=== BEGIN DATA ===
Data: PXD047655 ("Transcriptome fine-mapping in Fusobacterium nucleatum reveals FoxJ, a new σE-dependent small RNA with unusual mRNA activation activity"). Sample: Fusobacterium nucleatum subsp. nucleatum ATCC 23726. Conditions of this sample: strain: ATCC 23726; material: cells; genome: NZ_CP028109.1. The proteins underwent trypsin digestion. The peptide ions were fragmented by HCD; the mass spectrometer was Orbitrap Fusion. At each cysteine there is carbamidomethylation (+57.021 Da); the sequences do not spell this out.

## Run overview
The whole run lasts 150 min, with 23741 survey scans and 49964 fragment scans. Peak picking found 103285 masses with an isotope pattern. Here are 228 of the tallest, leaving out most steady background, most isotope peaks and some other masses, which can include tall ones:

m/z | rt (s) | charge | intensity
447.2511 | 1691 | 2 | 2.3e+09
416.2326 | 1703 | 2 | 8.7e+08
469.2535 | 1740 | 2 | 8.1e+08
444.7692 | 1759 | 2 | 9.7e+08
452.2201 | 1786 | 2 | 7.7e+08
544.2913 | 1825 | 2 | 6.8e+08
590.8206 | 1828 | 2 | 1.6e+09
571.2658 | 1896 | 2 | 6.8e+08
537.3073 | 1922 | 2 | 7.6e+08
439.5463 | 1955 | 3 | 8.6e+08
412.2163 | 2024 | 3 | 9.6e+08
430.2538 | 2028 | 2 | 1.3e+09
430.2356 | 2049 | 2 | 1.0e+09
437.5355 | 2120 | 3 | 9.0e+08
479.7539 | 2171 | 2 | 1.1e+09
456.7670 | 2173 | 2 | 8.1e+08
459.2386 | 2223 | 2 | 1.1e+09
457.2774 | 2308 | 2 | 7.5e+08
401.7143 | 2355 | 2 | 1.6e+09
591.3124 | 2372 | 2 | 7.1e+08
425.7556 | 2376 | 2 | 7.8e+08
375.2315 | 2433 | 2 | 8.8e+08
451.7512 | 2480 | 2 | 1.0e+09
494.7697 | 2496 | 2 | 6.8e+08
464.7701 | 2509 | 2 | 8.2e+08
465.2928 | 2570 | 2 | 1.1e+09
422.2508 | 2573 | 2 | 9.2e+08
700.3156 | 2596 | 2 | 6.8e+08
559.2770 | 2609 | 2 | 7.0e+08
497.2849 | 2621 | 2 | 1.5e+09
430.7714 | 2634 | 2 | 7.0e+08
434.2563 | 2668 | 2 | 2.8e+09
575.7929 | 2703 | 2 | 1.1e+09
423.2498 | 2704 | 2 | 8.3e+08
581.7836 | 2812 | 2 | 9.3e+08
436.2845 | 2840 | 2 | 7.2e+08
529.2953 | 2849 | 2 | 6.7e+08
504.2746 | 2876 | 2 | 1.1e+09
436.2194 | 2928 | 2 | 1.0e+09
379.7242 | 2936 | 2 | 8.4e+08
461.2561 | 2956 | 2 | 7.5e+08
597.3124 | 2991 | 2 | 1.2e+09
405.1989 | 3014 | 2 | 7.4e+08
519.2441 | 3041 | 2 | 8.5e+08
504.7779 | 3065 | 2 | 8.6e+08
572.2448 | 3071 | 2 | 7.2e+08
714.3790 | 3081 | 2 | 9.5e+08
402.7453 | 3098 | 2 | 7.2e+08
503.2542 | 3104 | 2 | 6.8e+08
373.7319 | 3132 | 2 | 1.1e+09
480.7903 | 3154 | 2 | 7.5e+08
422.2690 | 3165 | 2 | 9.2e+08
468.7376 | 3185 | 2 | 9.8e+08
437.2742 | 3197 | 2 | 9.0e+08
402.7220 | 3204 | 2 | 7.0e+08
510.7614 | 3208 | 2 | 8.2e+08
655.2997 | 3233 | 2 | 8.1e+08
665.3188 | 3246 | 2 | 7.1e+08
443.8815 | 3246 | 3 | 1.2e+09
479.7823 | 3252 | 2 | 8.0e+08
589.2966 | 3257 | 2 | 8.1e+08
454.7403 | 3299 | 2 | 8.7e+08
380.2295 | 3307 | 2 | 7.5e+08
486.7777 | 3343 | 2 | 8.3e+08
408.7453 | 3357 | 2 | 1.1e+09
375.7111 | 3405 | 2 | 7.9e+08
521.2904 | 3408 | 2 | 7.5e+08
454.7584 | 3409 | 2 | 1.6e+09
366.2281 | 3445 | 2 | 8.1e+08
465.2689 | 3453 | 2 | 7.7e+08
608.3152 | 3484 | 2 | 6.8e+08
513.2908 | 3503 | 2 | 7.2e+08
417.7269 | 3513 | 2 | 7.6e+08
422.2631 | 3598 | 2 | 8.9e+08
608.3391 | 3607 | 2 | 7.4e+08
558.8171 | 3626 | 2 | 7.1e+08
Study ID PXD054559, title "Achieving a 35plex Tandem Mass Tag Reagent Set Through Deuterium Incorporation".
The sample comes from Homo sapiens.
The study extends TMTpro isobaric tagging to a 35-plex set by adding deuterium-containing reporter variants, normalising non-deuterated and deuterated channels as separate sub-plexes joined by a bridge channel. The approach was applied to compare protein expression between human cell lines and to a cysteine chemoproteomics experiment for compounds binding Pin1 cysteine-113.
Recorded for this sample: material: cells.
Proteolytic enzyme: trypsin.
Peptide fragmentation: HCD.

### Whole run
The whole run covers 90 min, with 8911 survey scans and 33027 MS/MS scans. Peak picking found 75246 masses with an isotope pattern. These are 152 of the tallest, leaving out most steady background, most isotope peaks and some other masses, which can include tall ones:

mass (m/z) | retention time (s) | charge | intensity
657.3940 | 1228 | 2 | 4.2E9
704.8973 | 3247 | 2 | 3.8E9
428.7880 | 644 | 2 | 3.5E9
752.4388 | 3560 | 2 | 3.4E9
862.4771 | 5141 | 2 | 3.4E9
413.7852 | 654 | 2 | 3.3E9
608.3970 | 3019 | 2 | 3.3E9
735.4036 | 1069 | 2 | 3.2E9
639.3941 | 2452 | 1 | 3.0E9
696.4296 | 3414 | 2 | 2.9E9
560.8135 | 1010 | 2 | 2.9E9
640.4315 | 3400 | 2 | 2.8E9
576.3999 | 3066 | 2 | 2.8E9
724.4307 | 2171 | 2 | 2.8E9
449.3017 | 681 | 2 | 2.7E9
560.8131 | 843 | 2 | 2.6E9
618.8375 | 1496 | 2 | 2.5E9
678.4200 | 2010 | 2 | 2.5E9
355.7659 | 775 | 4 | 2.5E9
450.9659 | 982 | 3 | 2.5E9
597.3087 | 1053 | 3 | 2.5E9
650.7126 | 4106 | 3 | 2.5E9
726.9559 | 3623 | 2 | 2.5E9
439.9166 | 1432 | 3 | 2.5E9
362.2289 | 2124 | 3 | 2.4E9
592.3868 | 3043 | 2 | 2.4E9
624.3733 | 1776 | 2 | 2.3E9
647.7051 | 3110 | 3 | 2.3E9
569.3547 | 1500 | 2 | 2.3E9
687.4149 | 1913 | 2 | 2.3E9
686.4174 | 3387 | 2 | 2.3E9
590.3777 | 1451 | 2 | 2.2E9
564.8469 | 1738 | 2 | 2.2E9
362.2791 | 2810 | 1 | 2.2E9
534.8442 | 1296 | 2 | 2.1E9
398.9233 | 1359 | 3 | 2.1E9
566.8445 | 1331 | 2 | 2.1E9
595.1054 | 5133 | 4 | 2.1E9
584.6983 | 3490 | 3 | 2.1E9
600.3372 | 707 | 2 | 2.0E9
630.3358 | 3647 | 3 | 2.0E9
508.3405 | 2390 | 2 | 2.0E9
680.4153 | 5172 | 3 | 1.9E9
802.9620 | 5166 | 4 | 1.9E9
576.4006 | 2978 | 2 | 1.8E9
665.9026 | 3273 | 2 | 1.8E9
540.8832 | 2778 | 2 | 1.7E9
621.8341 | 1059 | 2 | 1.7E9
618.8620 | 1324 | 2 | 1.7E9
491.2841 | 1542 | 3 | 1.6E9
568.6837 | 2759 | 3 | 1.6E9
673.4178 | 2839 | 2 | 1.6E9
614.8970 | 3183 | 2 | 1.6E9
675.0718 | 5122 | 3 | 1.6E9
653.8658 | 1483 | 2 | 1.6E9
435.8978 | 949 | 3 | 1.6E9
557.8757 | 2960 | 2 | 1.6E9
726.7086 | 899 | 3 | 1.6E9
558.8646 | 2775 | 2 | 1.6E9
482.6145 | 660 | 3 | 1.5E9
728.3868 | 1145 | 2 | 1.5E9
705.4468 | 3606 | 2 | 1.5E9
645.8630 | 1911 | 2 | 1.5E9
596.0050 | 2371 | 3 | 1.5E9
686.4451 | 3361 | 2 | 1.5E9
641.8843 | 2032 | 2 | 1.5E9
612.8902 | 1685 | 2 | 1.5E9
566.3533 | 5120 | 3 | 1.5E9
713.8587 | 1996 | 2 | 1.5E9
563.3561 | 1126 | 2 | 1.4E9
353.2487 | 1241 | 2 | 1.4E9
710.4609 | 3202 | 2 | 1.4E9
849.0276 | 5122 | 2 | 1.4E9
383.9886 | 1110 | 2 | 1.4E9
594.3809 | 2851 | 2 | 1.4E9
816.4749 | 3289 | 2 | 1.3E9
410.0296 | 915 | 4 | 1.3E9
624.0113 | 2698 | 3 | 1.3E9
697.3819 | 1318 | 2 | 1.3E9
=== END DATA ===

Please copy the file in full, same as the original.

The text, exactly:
Data: PXD047655 ("Transcriptome fine-mapping in Fusobacterium nucleatum reveals FoxJ, a new σE-dependent small RNA with unusual mRNA activation activity"). Sample: Fusobacterium nucleatum subsp. nucleatum ATCC 23726. Conditions of this sample: strain: ATCC 23726; material: cells; genome: NZ_CP028109.1. The proteins underwent trypsin digestion. The peptide ions were fragmented by HCD; the mass spectrometer was Orbitrap Fusion. At each cysteine there is carbamidomethylation (+57.021 Da); the sequences do not spell this out.

## Run overview
The whole run lasts 150 min, with 23741 survey scans and 49964 fragment scans. Peak picking found 103285 masses with an isotope pattern. Here are 228 of the tallest, leaving out most steady background, most isotope peaks and some other masses, which can include tall ones:

m/z | rt (s) | charge | intensity
447.2511 | 1691 | 2 | 2.3e+09
416.2326 | 1703 | 2 | 8.7e+08
469.2535 | 1740 | 2 | 8.1e+08
444.7692 | 1759 | 2 | 9.7e+08
452.2201 | 1786 | 2 | 7.7e+08
544.2913 | 1825 | 2 | 6.8e+08
590.8206 | 1828 | 2 | 1.6e+09
571.2658 | 1896 | 2 | 6.8e+08
537.3073 | 1922 | 2 | 7.6e+08
439.5463 | 1955 | 3 | 8.6e+08
412.2163 | 2024 | 3 | 9.6e+08
430.2538 | 2028 | 2 | 1.3e+09
430.2356 | 2049 | 2 | 1.0e+09
437.5355 | 2120 | 3 | 9.0e+08
479.7539 | 2171 | 2 | 1.1e+09
456.7670 | 2173 | 2 | 8.1e+08
459.2386 | 2223 | 2 | 1.1e+09
457.2774 | 2308 | 2 | 7.5e+08
401.7143 | 2355 | 2 | 1.6e+09
591.3124 | 2372 | 2 | 7.1e+08
425.7556 | 2376 | 2 | 7.8e+08
375.2315 | 2433 | 2 | 8.8e+08
451.7512 | 2480 | 2 | 1.0e+09
494.7697 | 2496 | 2 | 6.8e+08
464.7701 | 2509 | 2 | 8.2e+08
465.2928 | 2570 | 2 | 1.1e+09
422.2508 | 2573 | 2 | 9.2e+08
700.3156 | 2596 | 2 | 6.8e+08
559.2770 | 2609 | 2 | 7.0e+08
497.2849 | 2621 | 2 | 1.5e+09
430.7714 | 2634 | 2 | 7.0e+08
434.2563 | 2668 | 2 | 2.8e+09
575.7929 | 2703 | 2 | 1.1e+09
423.2498 | 2704 | 2 | 8.3e+08
581.7836 | 2812 | 2 | 9.3e+08
436.2845 | 2840 | 2 | 7.2e+08
529.2953 | 2849 | 2 | 6.7e+08
504.2746 | 2876 | 2 | 1.1e+09
436.2194 | 2928 | 2 | 1.0e+09
379.7242 | 2936 | 2 | 8.4e+08
461.2561 | 2956 | 2 | 7.5e+08
597.3124 | 2991 | 2 | 1.2e+09
405.1989 | 3014 | 2 | 7.4e+08
519.2441 | 3041 | 2 | 8.5e+08
504.7779 | 3065 | 2 | 8.6e+08
572.2448 | 3071 | 2 | 7.2e+08
714.3790 | 3081 | 2 | 9.5e+08
402.7453 | 3098 | 2 | 7.2e+08
503.2542 | 3104 | 2 | 6.8e+08
373.7319 | 3132 | 2 | 1.1e+09
480.7903 | 3154 | 2 | 7.5e+08
422.2690 | 3165 | 2 | 9.2e+08
468.7376 | 3185 | 2 | 9.8e+08
437.2742 | 3197 | 2 | 9.0e+08
402.7220 | 3204 | 2 | 7.0e+08
510.7614 | 3208 | 2 | 8.2e+08
655.2997 | 3233 | 2 | 8.1e+08
665.3188 | 3246 | 2 | 7.1e+08
443.8815 | 3246 | 3 | 1.2e+09
479.7823 | 3252 | 2 | 8.0e+08
589.2966 | 3257 | 2 | 8.1e+08
454.7403 | 3299 | 2 | 8.7e+08
380.2295 | 3307 | 2 | 7.5e+08
486.7777 | 3343 | 2 | 8.3e+08
408.7453 | 3357 | 2 | 1.1e+09
375.7111 | 3405 | 2 | 7.9e+08
521.2904 | 3408 | 2 | 7.5e+08
454.7584 | 3409 | 2 | 1.6e+09
366.2281 | 3445 | 2 | 8.1e+08
465.2689 | 3453 | 2 | 7.7e+08
608.3152 | 3484 | 2 | 6.8e+08
513.2908 | 3503 | 2 | 7.2e+08
417.7269 | 3513 | 2 | 7.6e+08
422.2631 | 3598 | 2 | 8.9e+08
608.3391 | 3607 | 2 | 7.4e+08
558.8171 | 3626 | 2 | 7.1e+08
Study ID PXD054559, title "Achieving a 35plex Tandem Mass Tag Reagent Set Through Deuterium Incorporation".
The sample comes from Homo sapiens.
The study extends TMTpro isobaric tagging to a 35-plex set by adding deuterium-containing reporter variants, normalising non-deuterated and deuterated channels as separate sub-plexes joined by a bridge channel. The approach was applied to compare protein expression between human cell lines and to a cysteine chemoproteomics experiment for compounds binding Pin1 cysteine-113.
Recorded for this sample: material: cells.
Proteolytic enzyme: trypsin.
Peptide fragmentation: HCD.

### Whole run
The whole run covers 90 min, with 8911 survey scans and 33027 MS/MS scans. Peak picking found 75246 masses with an isotope pattern. These are 152 of the tallest, leaving out most steady background, most isotope peaks and some other masses, which can include tall ones:

mass (m/z) | retention time (s) | charge | intensity
657.3940 | 1228 | 2 | 4.2E9
704.8973 | 3247 | 2 | 3.8E9
428.7880 | 644 | 2 | 3.5E9
752.4388 | 3560 | 2 | 3.4E9
862.4771 | 5141 | 2 | 3.4E9
413.7852 | 654 | 2 | 3.3E9
608.3970 | 3019 | 2 | 3.3E9
735.4036 | 1069 | 2 | 3.2E9
639.3941 | 2452 | 1 | 3.0E9
696.4296 | 3414 | 2 | 2.9E9
560.8135 | 1010 | 2 | 2.9E9
640.4315 | 3400 | 2 | 2.8E9
576.3999 | 3066 | 2 | 2.8E9
724.4307 | 2171 | 2 | 2.8E9
449.3017 | 681 | 2 | 2.7E9
560.8131 | 843 | 2 | 2.6E9
618.8375 | 1496 | 2 | 2.5E9
678.4200 | 2010 | 2 | 2.5E9
355.7659 | 775 | 4 | 2.5E9
450.9659 | 982 | 3 | 2.5E9
597.3087 | 1053 | 3 | 2.5E9
650.7126 | 4106 | 3 | 2.5E9
726.9559 | 3623 | 2 | 2.5E9
439.9166 | 1432 | 3 | 2.5E9
362.2289 | 2124 | 3 | 2.4E9
592.3868 | 3043 | 2 | 2.4E9
624.3733 | 1776 | 2 | 2.3E9
647.7051 | 3110 | 3 | 2.3E9
569.3547 | 1500 | 2 | 2.3E9
687.4149 | 1913 | 2 | 2.3E9
686.4174 | 3387 | 2 | 2.3E9
590.3777 | 1451 | 2 | 2.2E9
564.8469 | 1738 | 2 | 2.2E9
362.2791 | 2810 | 1 | 2.2E9
534.8442 | 1296 | 2 | 2.1E9
398.9233 | 1359 | 3 | 2.1E9
566.8445 | 1331 | 2 | 2.1E9
595.1054 | 5133 | 4 | 2.1E9
584.6983 | 3490 | 3 | 2.1E9
600.3372 | 707 | 2 | 2.0E9
630.3358 | 3647 | 3 | 2.0E9
508.3405 | 2390 | 2 | 2.0E9
680.4153 | 5172 | 3 | 1.9E9
802.9620 | 5166 | 4 | 1.9E9
576.4006 | 2978 | 2 | 1.8E9
665.9026 | 3273 | 2 | 1.8E9
540.8832 | 2778 | 2 | 1.7E9
621.8341 | 1059 | 2 | 1.7E9
618.8620 | 1324 | 2 | 1.7E9
491.2841 | 1542 | 3 | 1.6E9
568.6837 | 2759 | 3 | 1.6E9
673.4178 | 2839 | 2 | 1.6E9
614.8970 | 3183 | 2 | 1.6E9
675.0718 | 5122 | 3 | 1.6E9
653.8658 | 1483 | 2 | 1.6E9
435.8978 | 949 | 3 | 1.6E9
557.8757 | 2960 | 2 | 1.6E9
726.7086 | 899 | 3 | 1.6E9
558.8646 | 2775 | 2 | 1.6E9
482.6145 | 660 | 3 | 1.5E9
728.3868 | 1145 | 2 | 1.5E9
705.4468 | 3606 | 2 | 1.5E9
645.8630 | 1911 | 2 | 1.5E9
596.0050 | 2371 | 3 | 1.5E9
686.4451 | 3361 | 2 | 1.5E9
641.8843 | 2032 | 2 | 1.5E9
612.8902 | 1685 | 2 | 1.5E9
566.3533 | 5120 | 3 | 1.5E9
713.8587 | 1996 | 2 | 1.5E9
563.3561 | 1126 | 2 | 1.4E9
353.2487 | 1241 | 2 | 1.4E9
710.4609 | 3202 | 2 | 1.4E9
849.0276 | 5122 | 2 | 1.4E9
383.9886 | 1110 | 2 | 1.4E9
594.3809 | 2851 | 2 | 1.4E9
816.4749 | 3289 | 2 | 1.3E9
410.0296 | 915 | 4 | 1.3E9
624.0113 | 2698 | 3 | 1.3E9
697.3819 | 1318 | 2 | 1.3E9